Sunday, January 25, 2015


You look at the title "A Most Violent Year" and you get images in your head. It's understandable. But, no, "A Most Violent Year" is not just some graphically violent crime film where blood splatters everywhere. It's more ponderous, more suggestive. Wall-to-wall violence is not needed to justify the movie's title. The film's about the constant, almost never-ending threat of violence. It's about a man who's simply trying to get ahead in his business, a business that's so competitive that his trucks are under constant threat of being hijacked everyday.

Oscar Isaac plays Abel Morales, a man who owns a private oil company in New York City, 1981. At the time, 1981 was the most violent year in the city's history (a statistic, I'm sure, NYC topped during the latter part of the '80s) and the violence has seeped into the oil industry. His company, along with other rival companies, are constantly at each other's throats. And while Abel tries to seal a new real estate deal, which would mean higher profits for his company, the constant hijackings as well as the company's sketchy history threatens to jeopardize the man's business.

Abel's not running it alone. His wife, Anna (Jessica Chastain), whose father used to own the company before Abel bought it from him, is very much involved in the mix and is responsible for crunching the numbers. There is an interesting dynamic at play between these two characters. Apparently, when Anna's father used to run the company, he was much more willing to bend the rules. Despite the fact that Abel's been running things for five years now, the District Attorney (David Oyelowo) has been tasked with finding corruption within the local oil industry and he's constantly breathing down Abel's neck.

So, despite Abel's insistence that he's running things as clean as possible, given the nature of the industry, the audience is naturally waiting for the other shoe to drop. But, the more we learn about Abel, the more we realize how timid and cautious he really is, and that it's his wife who is really the one that threatens to get dirty. That's where the interesting dynamic comes into play. Writer/director JC Chandor makes it a point to revisit the couple again and again throughout the film. Abel might be out running errands, trying to make sure he has enough money for his real estate deal, but at the end of the day, he has to come home and tell his wife what's going on.

Anna's not exactly the 100% supportive type either. Abel knows that if he doesn't get results, then Anna may very well attempt to do things her way. I love the way the film portrays this struggle and the way Oscar Isaac always manage to keep his composure and his control, at least for most of the running time.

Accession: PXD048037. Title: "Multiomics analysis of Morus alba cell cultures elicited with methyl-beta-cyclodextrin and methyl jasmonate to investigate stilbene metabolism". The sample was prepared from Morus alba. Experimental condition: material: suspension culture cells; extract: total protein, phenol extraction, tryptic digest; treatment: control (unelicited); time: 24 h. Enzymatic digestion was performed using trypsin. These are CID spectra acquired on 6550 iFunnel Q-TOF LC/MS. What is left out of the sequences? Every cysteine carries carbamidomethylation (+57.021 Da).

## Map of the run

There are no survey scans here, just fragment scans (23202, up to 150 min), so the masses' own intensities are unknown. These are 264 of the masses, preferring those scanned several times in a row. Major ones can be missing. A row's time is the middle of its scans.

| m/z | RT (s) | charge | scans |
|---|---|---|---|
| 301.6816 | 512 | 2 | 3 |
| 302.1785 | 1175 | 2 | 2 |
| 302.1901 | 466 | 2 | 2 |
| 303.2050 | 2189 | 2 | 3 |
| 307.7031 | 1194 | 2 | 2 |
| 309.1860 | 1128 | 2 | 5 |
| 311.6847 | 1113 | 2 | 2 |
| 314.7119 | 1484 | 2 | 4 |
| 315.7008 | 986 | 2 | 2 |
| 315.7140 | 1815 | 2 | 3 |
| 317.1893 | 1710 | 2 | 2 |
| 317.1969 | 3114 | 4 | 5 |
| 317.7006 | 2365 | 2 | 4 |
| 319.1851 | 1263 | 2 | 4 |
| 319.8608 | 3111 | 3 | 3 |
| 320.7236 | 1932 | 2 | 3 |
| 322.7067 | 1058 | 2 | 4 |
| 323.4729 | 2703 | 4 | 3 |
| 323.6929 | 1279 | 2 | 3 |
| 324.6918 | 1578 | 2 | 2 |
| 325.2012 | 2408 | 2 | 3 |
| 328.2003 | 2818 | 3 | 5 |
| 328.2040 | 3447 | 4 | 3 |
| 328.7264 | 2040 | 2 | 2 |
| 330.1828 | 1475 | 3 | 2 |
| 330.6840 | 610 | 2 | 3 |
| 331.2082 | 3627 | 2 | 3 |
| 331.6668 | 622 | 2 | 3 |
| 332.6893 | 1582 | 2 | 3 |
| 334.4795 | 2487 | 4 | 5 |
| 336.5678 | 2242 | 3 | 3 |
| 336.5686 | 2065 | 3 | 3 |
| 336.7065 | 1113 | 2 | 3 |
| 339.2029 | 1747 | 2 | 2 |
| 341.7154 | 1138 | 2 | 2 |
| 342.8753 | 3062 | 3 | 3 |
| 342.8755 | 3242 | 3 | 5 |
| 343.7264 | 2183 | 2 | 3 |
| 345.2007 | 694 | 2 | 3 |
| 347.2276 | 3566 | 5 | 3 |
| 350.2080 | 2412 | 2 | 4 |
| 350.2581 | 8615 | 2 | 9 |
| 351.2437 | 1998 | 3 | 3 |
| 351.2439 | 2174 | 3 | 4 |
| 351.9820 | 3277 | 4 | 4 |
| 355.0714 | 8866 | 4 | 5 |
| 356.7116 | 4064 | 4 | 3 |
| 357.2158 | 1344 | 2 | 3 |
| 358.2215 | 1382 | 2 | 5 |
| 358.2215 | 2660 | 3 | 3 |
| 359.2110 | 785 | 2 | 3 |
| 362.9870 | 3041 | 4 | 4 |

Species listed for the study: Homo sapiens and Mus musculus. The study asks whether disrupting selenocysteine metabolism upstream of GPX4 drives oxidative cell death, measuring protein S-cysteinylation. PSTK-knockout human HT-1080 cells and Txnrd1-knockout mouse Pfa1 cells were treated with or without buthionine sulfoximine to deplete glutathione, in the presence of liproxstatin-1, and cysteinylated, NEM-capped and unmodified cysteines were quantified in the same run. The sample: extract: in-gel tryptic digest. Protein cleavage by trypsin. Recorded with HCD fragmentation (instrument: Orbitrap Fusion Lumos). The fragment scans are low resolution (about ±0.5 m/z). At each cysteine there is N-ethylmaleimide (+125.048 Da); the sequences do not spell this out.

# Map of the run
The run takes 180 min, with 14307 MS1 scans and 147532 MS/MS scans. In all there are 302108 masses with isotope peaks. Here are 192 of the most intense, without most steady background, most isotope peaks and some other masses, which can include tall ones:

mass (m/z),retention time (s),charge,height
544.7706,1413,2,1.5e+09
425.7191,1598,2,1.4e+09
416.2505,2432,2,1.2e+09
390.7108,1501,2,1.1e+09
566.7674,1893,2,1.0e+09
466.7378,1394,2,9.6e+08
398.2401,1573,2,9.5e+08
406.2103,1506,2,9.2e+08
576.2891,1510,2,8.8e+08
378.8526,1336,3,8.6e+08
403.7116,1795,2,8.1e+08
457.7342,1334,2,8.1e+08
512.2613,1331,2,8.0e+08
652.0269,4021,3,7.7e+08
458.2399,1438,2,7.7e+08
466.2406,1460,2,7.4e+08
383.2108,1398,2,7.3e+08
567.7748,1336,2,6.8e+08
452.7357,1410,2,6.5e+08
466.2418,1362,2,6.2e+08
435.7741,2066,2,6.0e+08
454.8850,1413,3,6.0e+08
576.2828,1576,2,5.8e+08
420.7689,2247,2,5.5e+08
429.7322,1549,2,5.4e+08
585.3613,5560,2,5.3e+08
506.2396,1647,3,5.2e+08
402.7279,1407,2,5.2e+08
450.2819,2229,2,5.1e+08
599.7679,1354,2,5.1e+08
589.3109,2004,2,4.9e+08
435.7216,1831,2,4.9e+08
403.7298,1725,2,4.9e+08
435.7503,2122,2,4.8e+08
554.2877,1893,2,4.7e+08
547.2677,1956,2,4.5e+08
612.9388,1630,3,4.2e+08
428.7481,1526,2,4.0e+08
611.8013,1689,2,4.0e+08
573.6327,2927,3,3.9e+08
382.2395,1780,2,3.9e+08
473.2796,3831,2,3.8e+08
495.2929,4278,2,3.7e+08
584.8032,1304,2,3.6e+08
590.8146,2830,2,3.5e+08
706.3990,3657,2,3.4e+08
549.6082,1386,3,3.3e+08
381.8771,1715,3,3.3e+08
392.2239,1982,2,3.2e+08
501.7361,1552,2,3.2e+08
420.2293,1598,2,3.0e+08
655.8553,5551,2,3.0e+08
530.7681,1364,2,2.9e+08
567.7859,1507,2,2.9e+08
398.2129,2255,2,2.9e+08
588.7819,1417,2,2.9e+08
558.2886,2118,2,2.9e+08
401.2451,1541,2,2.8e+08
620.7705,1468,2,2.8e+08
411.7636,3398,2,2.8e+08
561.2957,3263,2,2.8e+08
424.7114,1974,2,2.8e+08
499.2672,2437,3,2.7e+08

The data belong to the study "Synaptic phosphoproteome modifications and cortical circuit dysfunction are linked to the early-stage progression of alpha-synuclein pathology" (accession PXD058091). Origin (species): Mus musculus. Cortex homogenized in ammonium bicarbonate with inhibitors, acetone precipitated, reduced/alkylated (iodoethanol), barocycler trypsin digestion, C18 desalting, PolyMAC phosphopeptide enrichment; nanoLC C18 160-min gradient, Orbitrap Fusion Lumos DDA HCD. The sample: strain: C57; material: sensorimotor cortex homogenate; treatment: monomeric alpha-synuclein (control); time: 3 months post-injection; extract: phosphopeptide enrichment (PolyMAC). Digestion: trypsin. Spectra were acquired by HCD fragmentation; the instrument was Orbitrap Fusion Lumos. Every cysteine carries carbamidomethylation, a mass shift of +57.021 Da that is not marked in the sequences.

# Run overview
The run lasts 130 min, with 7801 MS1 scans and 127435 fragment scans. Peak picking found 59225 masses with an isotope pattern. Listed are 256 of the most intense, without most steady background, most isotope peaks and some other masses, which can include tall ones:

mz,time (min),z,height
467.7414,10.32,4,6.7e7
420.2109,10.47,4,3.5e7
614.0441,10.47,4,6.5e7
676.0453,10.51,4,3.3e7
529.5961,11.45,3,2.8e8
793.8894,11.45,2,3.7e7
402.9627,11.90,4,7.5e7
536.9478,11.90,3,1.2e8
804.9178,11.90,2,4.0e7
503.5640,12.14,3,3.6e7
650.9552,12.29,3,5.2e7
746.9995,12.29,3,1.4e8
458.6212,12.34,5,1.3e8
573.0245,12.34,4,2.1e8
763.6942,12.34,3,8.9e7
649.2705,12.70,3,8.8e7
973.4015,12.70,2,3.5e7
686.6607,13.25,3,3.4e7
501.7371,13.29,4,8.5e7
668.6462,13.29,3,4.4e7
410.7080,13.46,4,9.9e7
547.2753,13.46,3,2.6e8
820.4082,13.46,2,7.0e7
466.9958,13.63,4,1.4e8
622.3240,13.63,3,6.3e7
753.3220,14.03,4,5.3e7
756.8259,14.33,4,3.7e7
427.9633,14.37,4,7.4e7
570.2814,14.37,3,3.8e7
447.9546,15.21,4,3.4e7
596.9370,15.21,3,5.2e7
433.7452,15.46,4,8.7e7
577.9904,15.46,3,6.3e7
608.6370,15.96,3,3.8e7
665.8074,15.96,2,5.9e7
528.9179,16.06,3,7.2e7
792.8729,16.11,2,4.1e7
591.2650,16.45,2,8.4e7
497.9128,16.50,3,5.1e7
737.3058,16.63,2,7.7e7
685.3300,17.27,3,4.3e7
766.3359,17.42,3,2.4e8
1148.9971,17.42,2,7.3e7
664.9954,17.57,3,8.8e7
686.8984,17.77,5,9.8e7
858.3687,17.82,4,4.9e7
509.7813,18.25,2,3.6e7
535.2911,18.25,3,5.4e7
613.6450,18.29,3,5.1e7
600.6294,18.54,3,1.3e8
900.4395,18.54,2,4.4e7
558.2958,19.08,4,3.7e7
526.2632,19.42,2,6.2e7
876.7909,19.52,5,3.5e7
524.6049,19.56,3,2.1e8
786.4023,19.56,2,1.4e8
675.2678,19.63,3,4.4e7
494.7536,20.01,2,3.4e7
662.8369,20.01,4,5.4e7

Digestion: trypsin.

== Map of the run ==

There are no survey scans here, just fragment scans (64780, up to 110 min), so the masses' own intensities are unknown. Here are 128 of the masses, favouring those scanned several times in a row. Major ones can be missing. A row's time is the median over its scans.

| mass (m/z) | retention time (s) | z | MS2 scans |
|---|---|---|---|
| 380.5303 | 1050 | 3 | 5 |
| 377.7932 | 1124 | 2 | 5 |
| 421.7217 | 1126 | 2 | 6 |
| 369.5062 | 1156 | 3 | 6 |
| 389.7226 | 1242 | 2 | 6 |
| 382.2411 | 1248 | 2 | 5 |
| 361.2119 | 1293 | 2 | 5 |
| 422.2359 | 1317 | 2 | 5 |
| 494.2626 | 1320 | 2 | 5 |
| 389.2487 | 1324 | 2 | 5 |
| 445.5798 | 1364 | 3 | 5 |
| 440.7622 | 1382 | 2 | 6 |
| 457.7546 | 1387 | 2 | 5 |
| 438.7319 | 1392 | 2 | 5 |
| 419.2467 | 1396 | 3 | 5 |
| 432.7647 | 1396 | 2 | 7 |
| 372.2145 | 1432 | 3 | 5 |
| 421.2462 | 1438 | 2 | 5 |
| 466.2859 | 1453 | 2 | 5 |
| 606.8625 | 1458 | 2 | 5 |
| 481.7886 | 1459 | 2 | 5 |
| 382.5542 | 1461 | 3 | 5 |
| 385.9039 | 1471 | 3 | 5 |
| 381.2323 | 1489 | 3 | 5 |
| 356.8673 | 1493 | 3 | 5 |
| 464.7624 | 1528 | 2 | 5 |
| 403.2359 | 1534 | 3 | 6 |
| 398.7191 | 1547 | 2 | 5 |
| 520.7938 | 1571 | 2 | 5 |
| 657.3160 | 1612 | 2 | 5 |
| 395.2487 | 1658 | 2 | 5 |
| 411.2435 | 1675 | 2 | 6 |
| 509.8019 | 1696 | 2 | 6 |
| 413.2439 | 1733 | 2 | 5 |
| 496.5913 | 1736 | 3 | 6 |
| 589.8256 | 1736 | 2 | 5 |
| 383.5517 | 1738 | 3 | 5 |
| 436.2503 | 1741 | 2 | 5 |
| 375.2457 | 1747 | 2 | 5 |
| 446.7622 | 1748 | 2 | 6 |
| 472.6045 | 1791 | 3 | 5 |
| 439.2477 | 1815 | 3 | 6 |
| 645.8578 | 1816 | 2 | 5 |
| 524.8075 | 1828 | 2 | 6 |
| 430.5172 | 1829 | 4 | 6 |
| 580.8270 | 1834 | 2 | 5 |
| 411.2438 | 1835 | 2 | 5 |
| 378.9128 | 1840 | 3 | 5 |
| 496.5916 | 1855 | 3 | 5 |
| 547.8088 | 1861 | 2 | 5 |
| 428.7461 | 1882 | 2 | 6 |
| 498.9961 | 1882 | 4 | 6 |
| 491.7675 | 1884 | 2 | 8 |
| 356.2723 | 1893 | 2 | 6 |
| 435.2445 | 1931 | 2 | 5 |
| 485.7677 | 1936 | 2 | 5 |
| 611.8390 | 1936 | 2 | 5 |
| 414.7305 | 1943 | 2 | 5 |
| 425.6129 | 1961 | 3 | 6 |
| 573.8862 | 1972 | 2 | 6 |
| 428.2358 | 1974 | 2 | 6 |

Abel wants to do things the "right" way, but he eventually comes to realize that he can only really succeed by doing things the "most right" way. Whether or not he actually does come out on top in the film, he won't be able to avoid getting blood on his hands along the way.

Isaac is excellent in the film; Chastain, of course, is a pleasure to watch like always. The film's rounded out by strong supporting performances from Albert Brooks and David Oyelowo (what a year he's having!). As for JC Chandor, this is his third film and it really seems he's taken a serious creative leap once again. "A Most Violent Year" doesn't end without hitting a few bumps along the way, but this is a mature adult drama that knows how to build tension and mostly delivers when that tension is finally released.

I was complementary, earlier, about the scenes between Abel and Anna and while those scenes are interesting watch by themselves, there were times when it felt like these scenes sometimes took away from the central action that's taking place. In other words, the movie just felt a little too constructed and, after awhile, you could sense a pattern forming which took away from the overall suspense in the film.

And while you know Anna and Abel are eventually going to go to verbal fisticuffs at some point, I wish there was a little more show and less tell along the way. After you see the movie, or if you've seen the movie, you'll probably know what I'm talking about. There's a moment where Anna finally reveals her true colors to Abel, but instead of it being shocking or revelatory, it came off a little too frivolous.

Yes, "A Most Violent Year" just might be one or two spoonfuls away from being a truly great film, but you can't complain too much about the overall result. Again, we just don't see good adult dramas these days with two actors that are very much at their peak right now. Perhaps it could've use a little more bite, but I still found "A Most Violent Year" to be a richly rewarding experience.

Grade: B+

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